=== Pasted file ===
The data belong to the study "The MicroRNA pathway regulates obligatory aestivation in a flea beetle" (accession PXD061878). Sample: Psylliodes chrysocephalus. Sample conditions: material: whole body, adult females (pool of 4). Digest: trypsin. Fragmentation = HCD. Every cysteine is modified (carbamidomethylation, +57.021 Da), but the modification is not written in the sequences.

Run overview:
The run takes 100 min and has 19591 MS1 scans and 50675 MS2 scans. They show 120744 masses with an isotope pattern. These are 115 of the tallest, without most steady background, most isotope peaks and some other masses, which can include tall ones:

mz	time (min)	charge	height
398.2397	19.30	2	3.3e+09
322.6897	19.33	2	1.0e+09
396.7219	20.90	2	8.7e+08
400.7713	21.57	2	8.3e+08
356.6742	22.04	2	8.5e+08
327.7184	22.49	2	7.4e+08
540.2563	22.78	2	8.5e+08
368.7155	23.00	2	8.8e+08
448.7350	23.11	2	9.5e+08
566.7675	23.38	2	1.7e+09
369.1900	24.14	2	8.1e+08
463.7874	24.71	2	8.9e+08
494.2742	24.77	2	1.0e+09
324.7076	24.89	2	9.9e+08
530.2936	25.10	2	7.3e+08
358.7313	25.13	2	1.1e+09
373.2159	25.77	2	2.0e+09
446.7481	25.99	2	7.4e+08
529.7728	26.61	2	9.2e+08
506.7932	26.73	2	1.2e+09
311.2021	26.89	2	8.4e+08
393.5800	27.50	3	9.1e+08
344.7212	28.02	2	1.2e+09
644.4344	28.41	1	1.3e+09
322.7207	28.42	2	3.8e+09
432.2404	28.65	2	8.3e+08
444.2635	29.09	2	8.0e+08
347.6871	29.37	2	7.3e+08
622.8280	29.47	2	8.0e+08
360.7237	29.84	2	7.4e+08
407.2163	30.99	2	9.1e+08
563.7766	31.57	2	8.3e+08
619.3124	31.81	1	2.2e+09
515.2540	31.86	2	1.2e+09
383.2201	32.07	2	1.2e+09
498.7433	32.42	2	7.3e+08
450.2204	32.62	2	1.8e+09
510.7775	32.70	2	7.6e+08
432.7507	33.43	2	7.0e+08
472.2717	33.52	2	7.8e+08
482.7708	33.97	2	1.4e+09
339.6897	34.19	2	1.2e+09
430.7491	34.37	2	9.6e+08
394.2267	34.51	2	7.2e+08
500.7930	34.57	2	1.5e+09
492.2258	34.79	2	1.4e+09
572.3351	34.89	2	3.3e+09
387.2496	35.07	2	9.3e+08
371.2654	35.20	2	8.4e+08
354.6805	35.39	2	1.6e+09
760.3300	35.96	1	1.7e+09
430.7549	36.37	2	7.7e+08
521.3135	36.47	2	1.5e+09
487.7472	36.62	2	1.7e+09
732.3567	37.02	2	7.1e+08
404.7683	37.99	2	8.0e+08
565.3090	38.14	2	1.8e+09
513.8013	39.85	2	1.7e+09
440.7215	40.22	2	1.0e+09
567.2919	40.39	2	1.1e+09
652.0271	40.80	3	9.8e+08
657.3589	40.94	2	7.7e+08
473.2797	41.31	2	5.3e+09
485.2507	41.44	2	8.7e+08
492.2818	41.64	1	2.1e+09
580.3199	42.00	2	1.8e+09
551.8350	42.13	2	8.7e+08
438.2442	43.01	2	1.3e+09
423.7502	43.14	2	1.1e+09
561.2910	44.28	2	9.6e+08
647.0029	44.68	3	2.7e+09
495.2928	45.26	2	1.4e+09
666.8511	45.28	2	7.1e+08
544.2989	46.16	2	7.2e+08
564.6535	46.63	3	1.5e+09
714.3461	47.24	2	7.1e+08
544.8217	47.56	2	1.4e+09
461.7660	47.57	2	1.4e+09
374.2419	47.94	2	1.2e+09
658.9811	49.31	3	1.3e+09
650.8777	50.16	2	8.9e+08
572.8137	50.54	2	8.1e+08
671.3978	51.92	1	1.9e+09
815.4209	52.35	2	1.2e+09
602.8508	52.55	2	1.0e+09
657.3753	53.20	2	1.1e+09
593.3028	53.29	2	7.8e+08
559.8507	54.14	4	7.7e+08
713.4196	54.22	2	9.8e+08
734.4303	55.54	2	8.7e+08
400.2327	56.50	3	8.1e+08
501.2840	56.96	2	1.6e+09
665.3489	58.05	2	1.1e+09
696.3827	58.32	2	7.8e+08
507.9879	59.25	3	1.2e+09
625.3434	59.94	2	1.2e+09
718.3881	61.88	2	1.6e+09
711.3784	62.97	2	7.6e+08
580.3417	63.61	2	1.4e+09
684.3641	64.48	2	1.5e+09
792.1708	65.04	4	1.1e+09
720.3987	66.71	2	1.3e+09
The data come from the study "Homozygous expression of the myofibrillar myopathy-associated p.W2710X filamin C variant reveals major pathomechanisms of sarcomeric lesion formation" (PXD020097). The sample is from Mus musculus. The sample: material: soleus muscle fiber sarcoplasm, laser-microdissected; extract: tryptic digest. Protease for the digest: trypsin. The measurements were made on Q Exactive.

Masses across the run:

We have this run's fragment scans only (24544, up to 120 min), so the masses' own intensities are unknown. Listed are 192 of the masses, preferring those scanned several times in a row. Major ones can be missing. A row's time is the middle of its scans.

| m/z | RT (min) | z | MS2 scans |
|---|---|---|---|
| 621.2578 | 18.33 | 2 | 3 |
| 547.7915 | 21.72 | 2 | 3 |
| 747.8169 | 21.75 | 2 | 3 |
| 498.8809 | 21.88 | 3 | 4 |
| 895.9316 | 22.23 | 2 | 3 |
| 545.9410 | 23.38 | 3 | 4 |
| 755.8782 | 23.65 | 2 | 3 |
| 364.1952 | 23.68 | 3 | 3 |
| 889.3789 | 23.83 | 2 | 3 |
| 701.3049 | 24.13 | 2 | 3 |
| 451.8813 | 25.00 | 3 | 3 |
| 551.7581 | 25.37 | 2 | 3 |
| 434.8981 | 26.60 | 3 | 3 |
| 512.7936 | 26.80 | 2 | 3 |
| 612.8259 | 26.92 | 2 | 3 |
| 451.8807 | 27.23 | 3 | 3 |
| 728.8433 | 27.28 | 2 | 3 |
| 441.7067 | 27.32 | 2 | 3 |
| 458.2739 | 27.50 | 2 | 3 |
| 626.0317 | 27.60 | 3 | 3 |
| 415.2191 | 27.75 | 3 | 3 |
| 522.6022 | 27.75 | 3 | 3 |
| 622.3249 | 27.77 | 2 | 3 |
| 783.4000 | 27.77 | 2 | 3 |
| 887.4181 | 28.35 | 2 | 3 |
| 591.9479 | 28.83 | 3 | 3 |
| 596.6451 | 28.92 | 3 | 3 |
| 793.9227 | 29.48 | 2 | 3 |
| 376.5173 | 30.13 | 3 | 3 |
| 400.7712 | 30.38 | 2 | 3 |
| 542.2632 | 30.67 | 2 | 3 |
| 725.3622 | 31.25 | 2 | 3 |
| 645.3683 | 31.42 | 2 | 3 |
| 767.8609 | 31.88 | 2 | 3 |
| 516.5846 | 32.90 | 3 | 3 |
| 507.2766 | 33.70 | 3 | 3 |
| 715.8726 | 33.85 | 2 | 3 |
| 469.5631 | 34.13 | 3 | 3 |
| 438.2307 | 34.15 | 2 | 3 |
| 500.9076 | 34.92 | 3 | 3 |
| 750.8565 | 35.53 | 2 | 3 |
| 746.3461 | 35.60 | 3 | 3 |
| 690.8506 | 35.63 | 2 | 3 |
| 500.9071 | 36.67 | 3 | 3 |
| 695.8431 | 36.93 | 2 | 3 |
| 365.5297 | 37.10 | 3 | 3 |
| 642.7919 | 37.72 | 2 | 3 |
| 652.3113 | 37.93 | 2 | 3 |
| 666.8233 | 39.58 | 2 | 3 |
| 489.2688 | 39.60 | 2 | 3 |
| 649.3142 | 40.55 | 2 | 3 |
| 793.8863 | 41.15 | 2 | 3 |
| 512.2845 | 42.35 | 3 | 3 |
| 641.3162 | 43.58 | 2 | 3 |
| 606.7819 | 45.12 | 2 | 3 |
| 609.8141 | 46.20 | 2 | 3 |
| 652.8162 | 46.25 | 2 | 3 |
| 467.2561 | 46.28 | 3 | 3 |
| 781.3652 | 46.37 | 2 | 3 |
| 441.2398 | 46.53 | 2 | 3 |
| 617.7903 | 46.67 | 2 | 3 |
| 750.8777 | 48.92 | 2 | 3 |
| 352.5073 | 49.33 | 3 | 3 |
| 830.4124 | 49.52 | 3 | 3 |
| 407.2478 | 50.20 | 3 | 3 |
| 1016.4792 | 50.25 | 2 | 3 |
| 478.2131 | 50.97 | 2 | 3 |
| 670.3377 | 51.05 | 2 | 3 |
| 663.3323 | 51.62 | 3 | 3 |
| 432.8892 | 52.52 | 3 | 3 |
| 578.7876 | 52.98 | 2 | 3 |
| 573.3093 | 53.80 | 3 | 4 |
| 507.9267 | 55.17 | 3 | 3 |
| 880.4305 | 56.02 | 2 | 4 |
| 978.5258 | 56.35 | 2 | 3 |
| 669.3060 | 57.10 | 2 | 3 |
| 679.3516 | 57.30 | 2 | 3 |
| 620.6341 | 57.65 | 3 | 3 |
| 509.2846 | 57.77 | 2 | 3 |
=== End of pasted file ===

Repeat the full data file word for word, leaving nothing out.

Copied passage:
The data belong to the study "The MicroRNA pathway regulates obligatory aestivation in a flea beetle" (accession PXD061878). Sample: Psylliodes chrysocephalus. Sample conditions: material: whole body, adult females (pool of 4). Digest: trypsin. Fragmentation = HCD. Every cysteine is modified (carbamidomethylation, +57.021 Da), but the modification is not written in the sequences.

Run overview:
The run takes 100 min and has 19591 MS1 scans and 50675 MS2 scans. They show 120744 masses with an isotope pattern. These are 115 of the tallest, without most steady background, most isotope peaks and some other masses, which can include tall ones:

mz	time (min)	charge	height
398.2397	19.30	2	3.3e+09
322.6897	19.33	2	1.0e+09
396.7219	20.90	2	8.7e+08
400.7713	21.57	2	8.3e+08
356.6742	22.04	2	8.5e+08
327.7184	22.49	2	7.4e+08
540.2563	22.78	2	8.5e+08
368.7155	23.00	2	8.8e+08
448.7350	23.11	2	9.5e+08
566.7675	23.38	2	1.7e+09
369.1900	24.14	2	8.1e+08
463.7874	24.71	2	8.9e+08
494.2742	24.77	2	1.0e+09
324.7076	24.89	2	9.9e+08
530.2936	25.10	2	7.3e+08
358.7313	25.13	2	1.1e+09
373.2159	25.77	2	2.0e+09
446.7481	25.99	2	7.4e+08
529.7728	26.61	2	9.2e+08
506.7932	26.73	2	1.2e+09
311.2021	26.89	2	8.4e+08
393.5800	27.50	3	9.1e+08
344.7212	28.02	2	1.2e+09
644.4344	28.41	1	1.3e+09
322.7207	28.42	2	3.8e+09
432.2404	28.65	2	8.3e+08
444.2635	29.09	2	8.0e+08
347.6871	29.37	2	7.3e+08
622.8280	29.47	2	8.0e+08
360.7237	29.84	2	7.4e+08
407.2163	30.99	2	9.1e+08
563.7766	31.57	2	8.3e+08
619.3124	31.81	1	2.2e+09
515.2540	31.86	2	1.2e+09
383.2201	32.07	2	1.2e+09
498.7433	32.42	2	7.3e+08
450.2204	32.62	2	1.8e+09
510.7775	32.70	2	7.6e+08
432.7507	33.43	2	7.0e+08
472.2717	33.52	2	7.8e+08
482.7708	33.97	2	1.4e+09
339.6897	34.19	2	1.2e+09
430.7491	34.37	2	9.6e+08
394.2267	34.51	2	7.2e+08
500.7930	34.57	2	1.5e+09
492.2258	34.79	2	1.4e+09
572.3351	34.89	2	3.3e+09
387.2496	35.07	2	9.3e+08
371.2654	35.20	2	8.4e+08
354.6805	35.39	2	1.6e+09
760.3300	35.96	1	1.7e+09
430.7549	36.37	2	7.7e+08
521.3135	36.47	2	1.5e+09
487.7472	36.62	2	1.7e+09
732.3567	37.02	2	7.1e+08
404.7683	37.99	2	8.0e+08
565.3090	38.14	2	1.8e+09
513.8013	39.85	2	1.7e+09
440.7215	40.22	2	1.0e+09
567.2919	40.39	2	1.1e+09
652.0271	40.80	3	9.8e+08
657.3589	40.94	2	7.7e+08
473.2797	41.31	2	5.3e+09
485.2507	41.44	2	8.7e+08
492.2818	41.64	1	2.1e+09
580.3199	42.00	2	1.8e+09
551.8350	42.13	2	8.7e+08
438.2442	43.01	2	1.3e+09
423.7502	43.14	2	1.1e+09
561.2910	44.28	2	9.6e+08
647.0029	44.68	3	2.7e+09
495.2928	45.26	2	1.4e+09
666.8511	45.28	2	7.1e+08
544.2989	46.16	2	7.2e+08
564.6535	46.63	3	1.5e+09
714.3461	47.24	2	7.1e+08
544.8217	47.56	2	1.4e+09
461.7660	47.57	2	1.4e+09
374.2419	47.94	2	1.2e+09
658.9811	49.31	3	1.3e+09
650.8777	50.16	2	8.9e+08
572.8137	50.54	2	8.1e+08
671.3978	51.92	1	1.9e+09
815.4209	52.35	2	1.2e+09
602.8508	52.55	2	1.0e+09
657.3753	53.20	2	1.1e+09
593.3028	53.29	2	7.8e+08
559.8507	54.14	4	7.7e+08
713.4196	54.22	2	9.8e+08
734.4303	55.54	2	8.7e+08
400.2327	56.50	3	8.1e+08
501.2840	56.96	2	1.6e+09
665.3489	58.05	2	1.1e+09
696.3827	58.32	2	7.8e+08
507.9879	59.25	3	1.2e+09
625.3434	59.94	2	1.2e+09
718.3881	61.88	2	1.6e+09
711.3784	62.97	2	7.6e+08
580.3417	63.61	2	1.4e+09
684.3641	64.48	2	1.5e+09
792.1708	65.04	4	1.1e+09
720.3987	66.71	2	1.3e+09
The data come from the study "Homozygous expression of the myofibrillar myopathy-associated p.W2710X filamin C variant reveals major pathomechanisms of sarcomeric lesion formation" (PXD020097). The sample is from Mus musculus. The sample: material: soleus muscle fiber sarcoplasm, laser-microdissected; extract: tryptic digest. Protease for the digest: trypsin. The measurements were made on Q Exactive.

Masses across the run:

We have this run's fragment scans only (24544, up to 120 min), so the masses' own intensities are unknown. Listed are 192 of the masses, preferring those scanned several times in a row. Major ones can be missing. A row's time is the middle of its scans.

| m/z | RT (min) | z | MS2 scans |
|---|---|---|---|
| 621.2578 | 18.33 | 2 | 3 |
| 547.7915 | 21.72 | 2 | 3 |
| 747.8169 | 21.75 | 2 | 3 |
| 498.8809 | 21.88 | 3 | 4 |
| 895.9316 | 22.23 | 2 | 3 |
| 545.9410 | 23.38 | 3 | 4 |
| 755.8782 | 23.65 | 2 | 3 |
| 364.1952 | 23.68 | 3 | 3 |
| 889.3789 | 23.83 | 2 | 3 |
| 701.3049 | 24.13 | 2 | 3 |
| 451.8813 | 25.00 | 3 | 3 |
| 551.7581 | 25.37 | 2 | 3 |
| 434.8981 | 26.60 | 3 | 3 |
| 512.7936 | 26.80 | 2 | 3 |
| 612.8259 | 26.92 | 2 | 3 |
| 451.8807 | 27.23 | 3 | 3 |
| 728.8433 | 27.28 | 2 | 3 |
| 441.7067 | 27.32 | 2 | 3 |
| 458.2739 | 27.50 | 2 | 3 |
| 626.0317 | 27.60 | 3 | 3 |
| 415.2191 | 27.75 | 3 | 3 |
| 522.6022 | 27.75 | 3 | 3 |
| 622.3249 | 27.77 | 2 | 3 |
| 783.4000 | 27.77 | 2 | 3 |
| 887.4181 | 28.35 | 2 | 3 |
| 591.9479 | 28.83 | 3 | 3 |
| 596.6451 | 28.92 | 3 | 3 |
| 793.9227 | 29.48 | 2 | 3 |
| 376.5173 | 30.13 | 3 | 3 |
| 400.7712 | 30.38 | 2 | 3 |
| 542.2632 | 30.67 | 2 | 3 |
| 725.3622 | 31.25 | 2 | 3 |
| 645.3683 | 31.42 | 2 | 3 |
| 767.8609 | 31.88 | 2 | 3 |
| 516.5846 | 32.90 | 3 | 3 |
| 507.2766 | 33.70 | 3 | 3 |
| 715.8726 | 33.85 | 2 | 3 |
| 469.5631 | 34.13 | 3 | 3 |
| 438.2307 | 34.15 | 2 | 3 |
| 500.9076 | 34.92 | 3 | 3 |
| 750.8565 | 35.53 | 2 | 3 |
| 746.3461 | 35.60 | 3 | 3 |
| 690.8506 | 35.63 | 2 | 3 |
| 500.9071 | 36.67 | 3 | 3 |
| 695.8431 | 36.93 | 2 | 3 |
| 365.5297 | 37.10 | 3 | 3 |
| 642.7919 | 37.72 | 2 | 3 |
| 652.3113 | 37.93 | 2 | 3 |
| 666.8233 | 39.58 | 2 | 3 |
| 489.2688 | 39.60 | 2 | 3 |
| 649.3142 | 40.55 | 2 | 3 |
| 793.8863 | 41.15 | 2 | 3 |
| 512.2845 | 42.35 | 3 | 3 |
| 641.3162 | 43.58 | 2 | 3 |
| 606.7819 | 45.12 | 2 | 3 |
| 609.8141 | 46.20 | 2 | 3 |
| 652.8162 | 46.25 | 2 | 3 |
| 467.2561 | 46.28 | 3 | 3 |
| 781.3652 | 46.37 | 2 | 3 |
| 441.2398 | 46.53 | 2 | 3 |
| 617.7903 | 46.67 | 2 | 3 |
| 750.8777 | 48.92 | 2 | 3 |
| 352.5073 | 49.33 | 3 | 3 |
| 830.4124 | 49.52 | 3 | 3 |
| 407.2478 | 50.20 | 3 | 3 |
| 1016.4792 | 50.25 | 2 | 3 |
| 478.2131 | 50.97 | 2 | 3 |
| 670.3377 | 51.05 | 2 | 3 |
| 663.3323 | 51.62 | 3 | 3 |
| 432.8892 | 52.52 | 3 | 3 |
| 578.7876 | 52.98 | 2 | 3 |
| 573.3093 | 53.80 | 3 | 4 |
| 507.9267 | 55.17 | 3 | 3 |
| 880.4305 | 56.02 | 2 | 4 |
| 978.5258 | 56.35 | 2 | 3 |
| 669.3060 | 57.10 | 2 | 3 |
| 679.3516 | 57.30 | 2 | 3 |
| 620.6341 | 57.65 | 3 | 3 |
| 509.2846 | 57.77 | 2 | 3 |